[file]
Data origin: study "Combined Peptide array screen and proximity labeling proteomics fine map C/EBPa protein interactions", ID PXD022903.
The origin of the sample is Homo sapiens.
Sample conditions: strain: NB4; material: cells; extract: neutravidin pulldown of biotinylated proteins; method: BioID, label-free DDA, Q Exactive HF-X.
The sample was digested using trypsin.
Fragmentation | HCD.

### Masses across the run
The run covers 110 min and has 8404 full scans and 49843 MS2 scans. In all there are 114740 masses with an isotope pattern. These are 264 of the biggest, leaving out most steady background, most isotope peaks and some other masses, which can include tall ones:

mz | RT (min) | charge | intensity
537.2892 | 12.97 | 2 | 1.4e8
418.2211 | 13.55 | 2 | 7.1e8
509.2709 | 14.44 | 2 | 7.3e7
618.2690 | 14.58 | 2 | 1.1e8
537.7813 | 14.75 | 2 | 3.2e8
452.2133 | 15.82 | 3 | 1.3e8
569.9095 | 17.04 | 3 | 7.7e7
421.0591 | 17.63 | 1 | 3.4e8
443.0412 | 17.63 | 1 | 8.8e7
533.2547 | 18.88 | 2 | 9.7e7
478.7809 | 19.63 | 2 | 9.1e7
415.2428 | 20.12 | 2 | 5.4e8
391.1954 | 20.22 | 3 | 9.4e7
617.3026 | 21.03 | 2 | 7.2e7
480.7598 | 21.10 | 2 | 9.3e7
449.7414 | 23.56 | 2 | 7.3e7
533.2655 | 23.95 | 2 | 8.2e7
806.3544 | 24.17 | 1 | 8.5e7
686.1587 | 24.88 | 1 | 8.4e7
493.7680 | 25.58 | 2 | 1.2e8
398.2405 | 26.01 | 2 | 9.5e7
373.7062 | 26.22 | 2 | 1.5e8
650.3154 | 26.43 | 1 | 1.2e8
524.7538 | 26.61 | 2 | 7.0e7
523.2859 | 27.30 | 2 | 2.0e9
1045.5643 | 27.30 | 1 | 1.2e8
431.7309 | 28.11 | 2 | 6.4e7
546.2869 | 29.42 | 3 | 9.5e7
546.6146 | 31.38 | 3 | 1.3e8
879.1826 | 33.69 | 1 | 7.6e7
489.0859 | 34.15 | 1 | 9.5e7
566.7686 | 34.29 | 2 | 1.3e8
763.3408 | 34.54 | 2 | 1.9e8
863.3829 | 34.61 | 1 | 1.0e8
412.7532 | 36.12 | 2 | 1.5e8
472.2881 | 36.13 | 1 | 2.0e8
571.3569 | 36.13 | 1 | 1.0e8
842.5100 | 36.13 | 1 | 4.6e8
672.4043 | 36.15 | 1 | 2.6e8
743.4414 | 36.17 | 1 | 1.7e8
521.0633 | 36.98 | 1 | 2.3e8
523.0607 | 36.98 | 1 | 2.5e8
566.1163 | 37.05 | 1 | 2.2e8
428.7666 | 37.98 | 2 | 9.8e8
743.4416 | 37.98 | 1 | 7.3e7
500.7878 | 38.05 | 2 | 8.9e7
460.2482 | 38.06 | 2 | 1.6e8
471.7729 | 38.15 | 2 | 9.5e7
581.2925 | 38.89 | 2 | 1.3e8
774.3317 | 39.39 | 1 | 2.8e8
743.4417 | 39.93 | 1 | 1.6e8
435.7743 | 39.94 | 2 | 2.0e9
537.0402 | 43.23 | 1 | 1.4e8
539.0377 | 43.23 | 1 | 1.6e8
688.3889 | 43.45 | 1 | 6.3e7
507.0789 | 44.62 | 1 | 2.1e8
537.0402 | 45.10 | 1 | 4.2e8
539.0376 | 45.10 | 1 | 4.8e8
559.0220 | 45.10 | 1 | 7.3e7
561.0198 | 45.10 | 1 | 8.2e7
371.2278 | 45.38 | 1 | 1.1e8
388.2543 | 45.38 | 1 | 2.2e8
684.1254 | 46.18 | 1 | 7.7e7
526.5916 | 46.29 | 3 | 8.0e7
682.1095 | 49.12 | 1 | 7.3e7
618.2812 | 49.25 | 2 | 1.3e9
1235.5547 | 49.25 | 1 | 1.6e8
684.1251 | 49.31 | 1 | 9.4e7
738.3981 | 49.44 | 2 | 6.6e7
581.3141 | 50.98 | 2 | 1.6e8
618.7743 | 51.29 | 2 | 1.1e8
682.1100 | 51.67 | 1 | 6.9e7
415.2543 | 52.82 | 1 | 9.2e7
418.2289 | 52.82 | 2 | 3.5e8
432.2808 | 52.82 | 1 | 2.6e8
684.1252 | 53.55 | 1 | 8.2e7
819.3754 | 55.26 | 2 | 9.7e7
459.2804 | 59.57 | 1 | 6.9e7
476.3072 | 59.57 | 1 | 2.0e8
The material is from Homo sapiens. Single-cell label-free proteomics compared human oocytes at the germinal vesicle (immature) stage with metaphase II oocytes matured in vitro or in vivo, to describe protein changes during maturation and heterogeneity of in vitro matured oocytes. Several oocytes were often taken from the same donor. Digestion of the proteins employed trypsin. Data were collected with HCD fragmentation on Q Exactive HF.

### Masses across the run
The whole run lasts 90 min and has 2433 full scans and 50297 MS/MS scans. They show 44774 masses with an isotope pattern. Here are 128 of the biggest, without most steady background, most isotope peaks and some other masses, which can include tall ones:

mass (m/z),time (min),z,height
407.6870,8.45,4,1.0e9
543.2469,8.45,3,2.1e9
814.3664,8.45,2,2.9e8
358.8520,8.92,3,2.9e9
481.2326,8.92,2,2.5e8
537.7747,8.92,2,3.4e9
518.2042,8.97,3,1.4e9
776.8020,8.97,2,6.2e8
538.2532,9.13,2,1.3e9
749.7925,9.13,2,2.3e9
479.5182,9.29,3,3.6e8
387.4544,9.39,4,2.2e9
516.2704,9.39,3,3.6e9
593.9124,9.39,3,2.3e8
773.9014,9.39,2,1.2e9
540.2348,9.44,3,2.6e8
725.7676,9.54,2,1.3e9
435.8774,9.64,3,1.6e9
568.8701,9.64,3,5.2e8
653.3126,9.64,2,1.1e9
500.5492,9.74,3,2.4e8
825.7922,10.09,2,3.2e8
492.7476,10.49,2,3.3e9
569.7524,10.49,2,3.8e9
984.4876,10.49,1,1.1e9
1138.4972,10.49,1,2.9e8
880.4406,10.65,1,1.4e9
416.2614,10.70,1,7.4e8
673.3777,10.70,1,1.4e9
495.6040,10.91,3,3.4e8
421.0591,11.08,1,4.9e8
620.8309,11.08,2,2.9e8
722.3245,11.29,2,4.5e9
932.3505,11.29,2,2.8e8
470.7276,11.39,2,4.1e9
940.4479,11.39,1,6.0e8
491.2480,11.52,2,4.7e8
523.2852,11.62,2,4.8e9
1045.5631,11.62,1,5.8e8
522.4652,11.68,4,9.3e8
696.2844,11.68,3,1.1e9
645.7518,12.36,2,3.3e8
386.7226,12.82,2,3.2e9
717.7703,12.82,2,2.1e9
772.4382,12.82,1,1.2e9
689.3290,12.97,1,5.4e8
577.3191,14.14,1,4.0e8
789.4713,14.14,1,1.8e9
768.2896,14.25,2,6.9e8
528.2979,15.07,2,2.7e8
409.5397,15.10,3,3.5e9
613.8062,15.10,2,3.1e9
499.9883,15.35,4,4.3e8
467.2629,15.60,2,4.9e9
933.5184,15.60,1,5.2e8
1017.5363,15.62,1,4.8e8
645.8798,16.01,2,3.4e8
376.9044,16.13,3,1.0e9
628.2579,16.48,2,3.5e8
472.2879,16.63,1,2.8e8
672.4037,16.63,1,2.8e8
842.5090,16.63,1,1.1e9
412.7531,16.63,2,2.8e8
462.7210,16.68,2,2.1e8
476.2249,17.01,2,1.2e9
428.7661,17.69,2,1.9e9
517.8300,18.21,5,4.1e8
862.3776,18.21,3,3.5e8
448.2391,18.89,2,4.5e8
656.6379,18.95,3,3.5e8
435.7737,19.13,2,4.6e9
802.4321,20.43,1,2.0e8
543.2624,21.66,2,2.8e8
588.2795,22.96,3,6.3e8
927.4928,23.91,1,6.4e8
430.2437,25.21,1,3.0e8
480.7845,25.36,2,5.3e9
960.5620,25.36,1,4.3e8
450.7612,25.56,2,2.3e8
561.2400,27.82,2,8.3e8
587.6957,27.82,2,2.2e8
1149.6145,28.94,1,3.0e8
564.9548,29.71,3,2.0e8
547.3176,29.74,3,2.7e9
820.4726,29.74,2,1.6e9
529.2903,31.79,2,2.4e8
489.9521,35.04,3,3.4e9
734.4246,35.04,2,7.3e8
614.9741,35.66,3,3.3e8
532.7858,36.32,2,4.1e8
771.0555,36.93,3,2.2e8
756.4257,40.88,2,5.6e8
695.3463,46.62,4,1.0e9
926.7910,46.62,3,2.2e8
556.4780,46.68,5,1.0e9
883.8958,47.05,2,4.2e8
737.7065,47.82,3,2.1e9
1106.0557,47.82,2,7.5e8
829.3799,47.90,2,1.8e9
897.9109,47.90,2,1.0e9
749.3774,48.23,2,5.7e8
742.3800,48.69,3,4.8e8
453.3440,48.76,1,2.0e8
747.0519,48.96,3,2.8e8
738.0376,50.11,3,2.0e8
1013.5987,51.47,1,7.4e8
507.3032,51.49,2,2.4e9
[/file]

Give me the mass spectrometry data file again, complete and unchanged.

Data origin: study "Combined Peptide array screen and proximity labeling proteomics fine map C/EBPa protein interactions", ID PXD022903.
The origin of the sample is Homo sapiens.
Sample conditions: strain: NB4; material: cells; extract: neutravidin pulldown of biotinylated proteins; method: BioID, label-free DDA, Q Exactive HF-X.
The sample was digested using trypsin.
Fragmentation | HCD.

### Masses across the run
The run covers 110 min and has 8404 full scans and 49843 MS2 scans. In all there are 114740 masses with an isotope pattern. These are 264 of the biggest, leaving out most steady background, most isotope peaks and some other masses, which can include tall ones:

mz | RT (min) | charge | intensity
537.2892 | 12.97 | 2 | 1.4e8
418.2211 | 13.55 | 2 | 7.1e8
509.2709 | 14.44 | 2 | 7.3e7
618.2690 | 14.58 | 2 | 1.1e8
537.7813 | 14.75 | 2 | 3.2e8
452.2133 | 15.82 | 3 | 1.3e8
569.9095 | 17.04 | 3 | 7.7e7
421.0591 | 17.63 | 1 | 3.4e8
443.0412 | 17.63 | 1 | 8.8e7
533.2547 | 18.88 | 2 | 9.7e7
478.7809 | 19.63 | 2 | 9.1e7
415.2428 | 20.12 | 2 | 5.4e8
391.1954 | 20.22 | 3 | 9.4e7
617.3026 | 21.03 | 2 | 7.2e7
480.7598 | 21.10 | 2 | 9.3e7
449.7414 | 23.56 | 2 | 7.3e7
533.2655 | 23.95 | 2 | 8.2e7
806.3544 | 24.17 | 1 | 8.5e7
686.1587 | 24.88 | 1 | 8.4e7
493.7680 | 25.58 | 2 | 1.2e8
398.2405 | 26.01 | 2 | 9.5e7
373.7062 | 26.22 | 2 | 1.5e8
650.3154 | 26.43 | 1 | 1.2e8
524.7538 | 26.61 | 2 | 7.0e7
523.2859 | 27.30 | 2 | 2.0e9
1045.5643 | 27.30 | 1 | 1.2e8
431.7309 | 28.11 | 2 | 6.4e7
546.2869 | 29.42 | 3 | 9.5e7
546.6146 | 31.38 | 3 | 1.3e8
879.1826 | 33.69 | 1 | 7.6e7
489.0859 | 34.15 | 1 | 9.5e7
566.7686 | 34.29 | 2 | 1.3e8
763.3408 | 34.54 | 2 | 1.9e8
863.3829 | 34.61 | 1 | 1.0e8
412.7532 | 36.12 | 2 | 1.5e8
472.2881 | 36.13 | 1 | 2.0e8
571.3569 | 36.13 | 1 | 1.0e8
842.5100 | 36.13 | 1 | 4.6e8
672.4043 | 36.15 | 1 | 2.6e8
743.4414 | 36.17 | 1 | 1.7e8
521.0633 | 36.98 | 1 | 2.3e8
523.0607 | 36.98 | 1 | 2.5e8
566.1163 | 37.05 | 1 | 2.2e8
428.7666 | 37.98 | 2 | 9.8e8
743.4416 | 37.98 | 1 | 7.3e7
500.7878 | 38.05 | 2 | 8.9e7
460.2482 | 38.06 | 2 | 1.6e8
471.7729 | 38.15 | 2 | 9.5e7
581.2925 | 38.89 | 2 | 1.3e8
774.3317 | 39.39 | 1 | 2.8e8
743.4417 | 39.93 | 1 | 1.6e8
435.7743 | 39.94 | 2 | 2.0e9
537.0402 | 43.23 | 1 | 1.4e8
539.0377 | 43.23 | 1 | 1.6e8
688.3889 | 43.45 | 1 | 6.3e7
507.0789 | 44.62 | 1 | 2.1e8
537.0402 | 45.10 | 1 | 4.2e8
539.0376 | 45.10 | 1 | 4.8e8
559.0220 | 45.10 | 1 | 7.3e7
561.0198 | 45.10 | 1 | 8.2e7
371.2278 | 45.38 | 1 | 1.1e8
388.2543 | 45.38 | 1 | 2.2e8
684.1254 | 46.18 | 1 | 7.7e7
526.5916 | 46.29 | 3 | 8.0e7
682.1095 | 49.12 | 1 | 7.3e7
618.2812 | 49.25 | 2 | 1.3e9
1235.5547 | 49.25 | 1 | 1.6e8
684.1251 | 49.31 | 1 | 9.4e7
738.3981 | 49.44 | 2 | 6.6e7
581.3141 | 50.98 | 2 | 1.6e8
618.7743 | 51.29 | 2 | 1.1e8
682.1100 | 51.67 | 1 | 6.9e7
415.2543 | 52.82 | 1 | 9.2e7
418.2289 | 52.82 | 2 | 3.5e8
432.2808 | 52.82 | 1 | 2.6e8
684.1252 | 53.55 | 1 | 8.2e7
819.3754 | 55.26 | 2 | 9.7e7
459.2804 | 59.57 | 1 | 6.9e7
476.3072 | 59.57 | 1 | 2.0e8
The material is from Homo sapiens. Single-cell label-free proteomics compared human oocytes at the germinal vesicle (immature) stage with metaphase II oocytes matured in vitro or in vivo, to describe protein changes during maturation and heterogeneity of in vitro matured oocytes. Several oocytes were often taken from the same donor. Digestion of the proteins employed trypsin. Data were collected with HCD fragmentation on Q Exactive HF.

### Masses across the run
The whole run lasts 90 min and has 2433 full scans and 50297 MS/MS scans. They show 44774 masses with an isotope pattern. Here are 128 of the biggest, without most steady background, most isotope peaks and some other masses, which can include tall ones:

mass (m/z),time (min),z,height
407.6870,8.45,4,1.0e9
543.2469,8.45,3,2.1e9
814.3664,8.45,2,2.9e8
358.8520,8.92,3,2.9e9
481.2326,8.92,2,2.5e8
537.7747,8.92,2,3.4e9
518.2042,8.97,3,1.4e9
776.8020,8.97,2,6.2e8
538.2532,9.13,2,1.3e9
749.7925,9.13,2,2.3e9
479.5182,9.29,3,3.6e8
387.4544,9.39,4,2.2e9
516.2704,9.39,3,3.6e9
593.9124,9.39,3,2.3e8
773.9014,9.39,2,1.2e9
540.2348,9.44,3,2.6e8
725.7676,9.54,2,1.3e9
435.8774,9.64,3,1.6e9
568.8701,9.64,3,5.2e8
653.3126,9.64,2,1.1e9
500.5492,9.74,3,2.4e8
825.7922,10.09,2,3.2e8
492.7476,10.49,2,3.3e9
569.7524,10.49,2,3.8e9
984.4876,10.49,1,1.1e9
1138.4972,10.49,1,2.9e8
880.4406,10.65,1,1.4e9
416.2614,10.70,1,7.4e8
673.3777,10.70,1,1.4e9
495.6040,10.91,3,3.4e8
421.0591,11.08,1,4.9e8
620.8309,11.08,2,2.9e8
722.3245,11.29,2,4.5e9
932.3505,11.29,2,2.8e8
470.7276,11.39,2,4.1e9
940.4479,11.39,1,6.0e8
491.2480,11.52,2,4.7e8
523.2852,11.62,2,4.8e9
1045.5631,11.62,1,5.8e8
522.4652,11.68,4,9.3e8
696.2844,11.68,3,1.1e9
645.7518,12.36,2,3.3e8
386.7226,12.82,2,3.2e9
717.7703,12.82,2,2.1e9
772.4382,12.82,1,1.2e9
689.3290,12.97,1,5.4e8
577.3191,14.14,1,4.0e8
789.4713,14.14,1,1.8e9
768.2896,14.25,2,6.9e8
528.2979,15.07,2,2.7e8
409.5397,15.10,3,3.5e9
613.8062,15.10,2,3.1e9
499.9883,15.35,4,4.3e8
467.2629,15.60,2,4.9e9
933.5184,15.60,1,5.2e8
1017.5363,15.62,1,4.8e8
645.8798,16.01,2,3.4e8
376.9044,16.13,3,1.0e9
628.2579,16.48,2,3.5e8
472.2879,16.63,1,2.8e8
672.4037,16.63,1,2.8e8
842.5090,16.63,1,1.1e9
412.7531,16.63,2,2.8e8
462.7210,16.68,2,2.1e8
476.2249,17.01,2,1.2e9
428.7661,17.69,2,1.9e9
517.8300,18.21,5,4.1e8
862.3776,18.21,3,3.5e8
448.2391,18.89,2,4.5e8
656.6379,18.95,3,3.5e8
435.7737,19.13,2,4.6e9
802.4321,20.43,1,2.0e8
543.2624,21.66,2,2.8e8
588.2795,22.96,3,6.3e8
927.4928,23.91,1,6.4e8
430.2437,25.21,1,3.0e8
480.7845,25.36,2,5.3e9
960.5620,25.36,1,4.3e8
450.7612,25.56,2,2.3e8
561.2400,27.82,2,8.3e8
587.6957,27.82,2,2.2e8
1149.6145,28.94,1,3.0e8
564.9548,29.71,3,2.0e8
547.3176,29.74,3,2.7e9
820.4726,29.74,2,1.6e9
529.2903,31.79,2,2.4e8
489.9521,35.04,3,3.4e9
734.4246,35.04,2,7.3e8
614.9741,35.66,3,3.3e8
532.7858,36.32,2,4.1e8
771.0555,36.93,3,2.2e8
756.4257,40.88,2,5.6e8
695.3463,46.62,4,1.0e9
926.7910,46.62,3,2.2e8
556.4780,46.68,5,1.0e9
883.8958,47.05,2,4.2e8
737.7065,47.82,3,2.1e9
1106.0557,47.82,2,7.5e8
829.3799,47.90,2,1.8e9
897.9109,47.90,2,1.0e9
749.3774,48.23,2,5.7e8
742.3800,48.69,3,4.8e8
453.3440,48.76,1,2.0e8
747.0519,48.96,3,2.8e8
738.0376,50.11,3,2.0e8
1013.5987,51.47,1,7.4e8
507.3032,51.49,2,2.4e9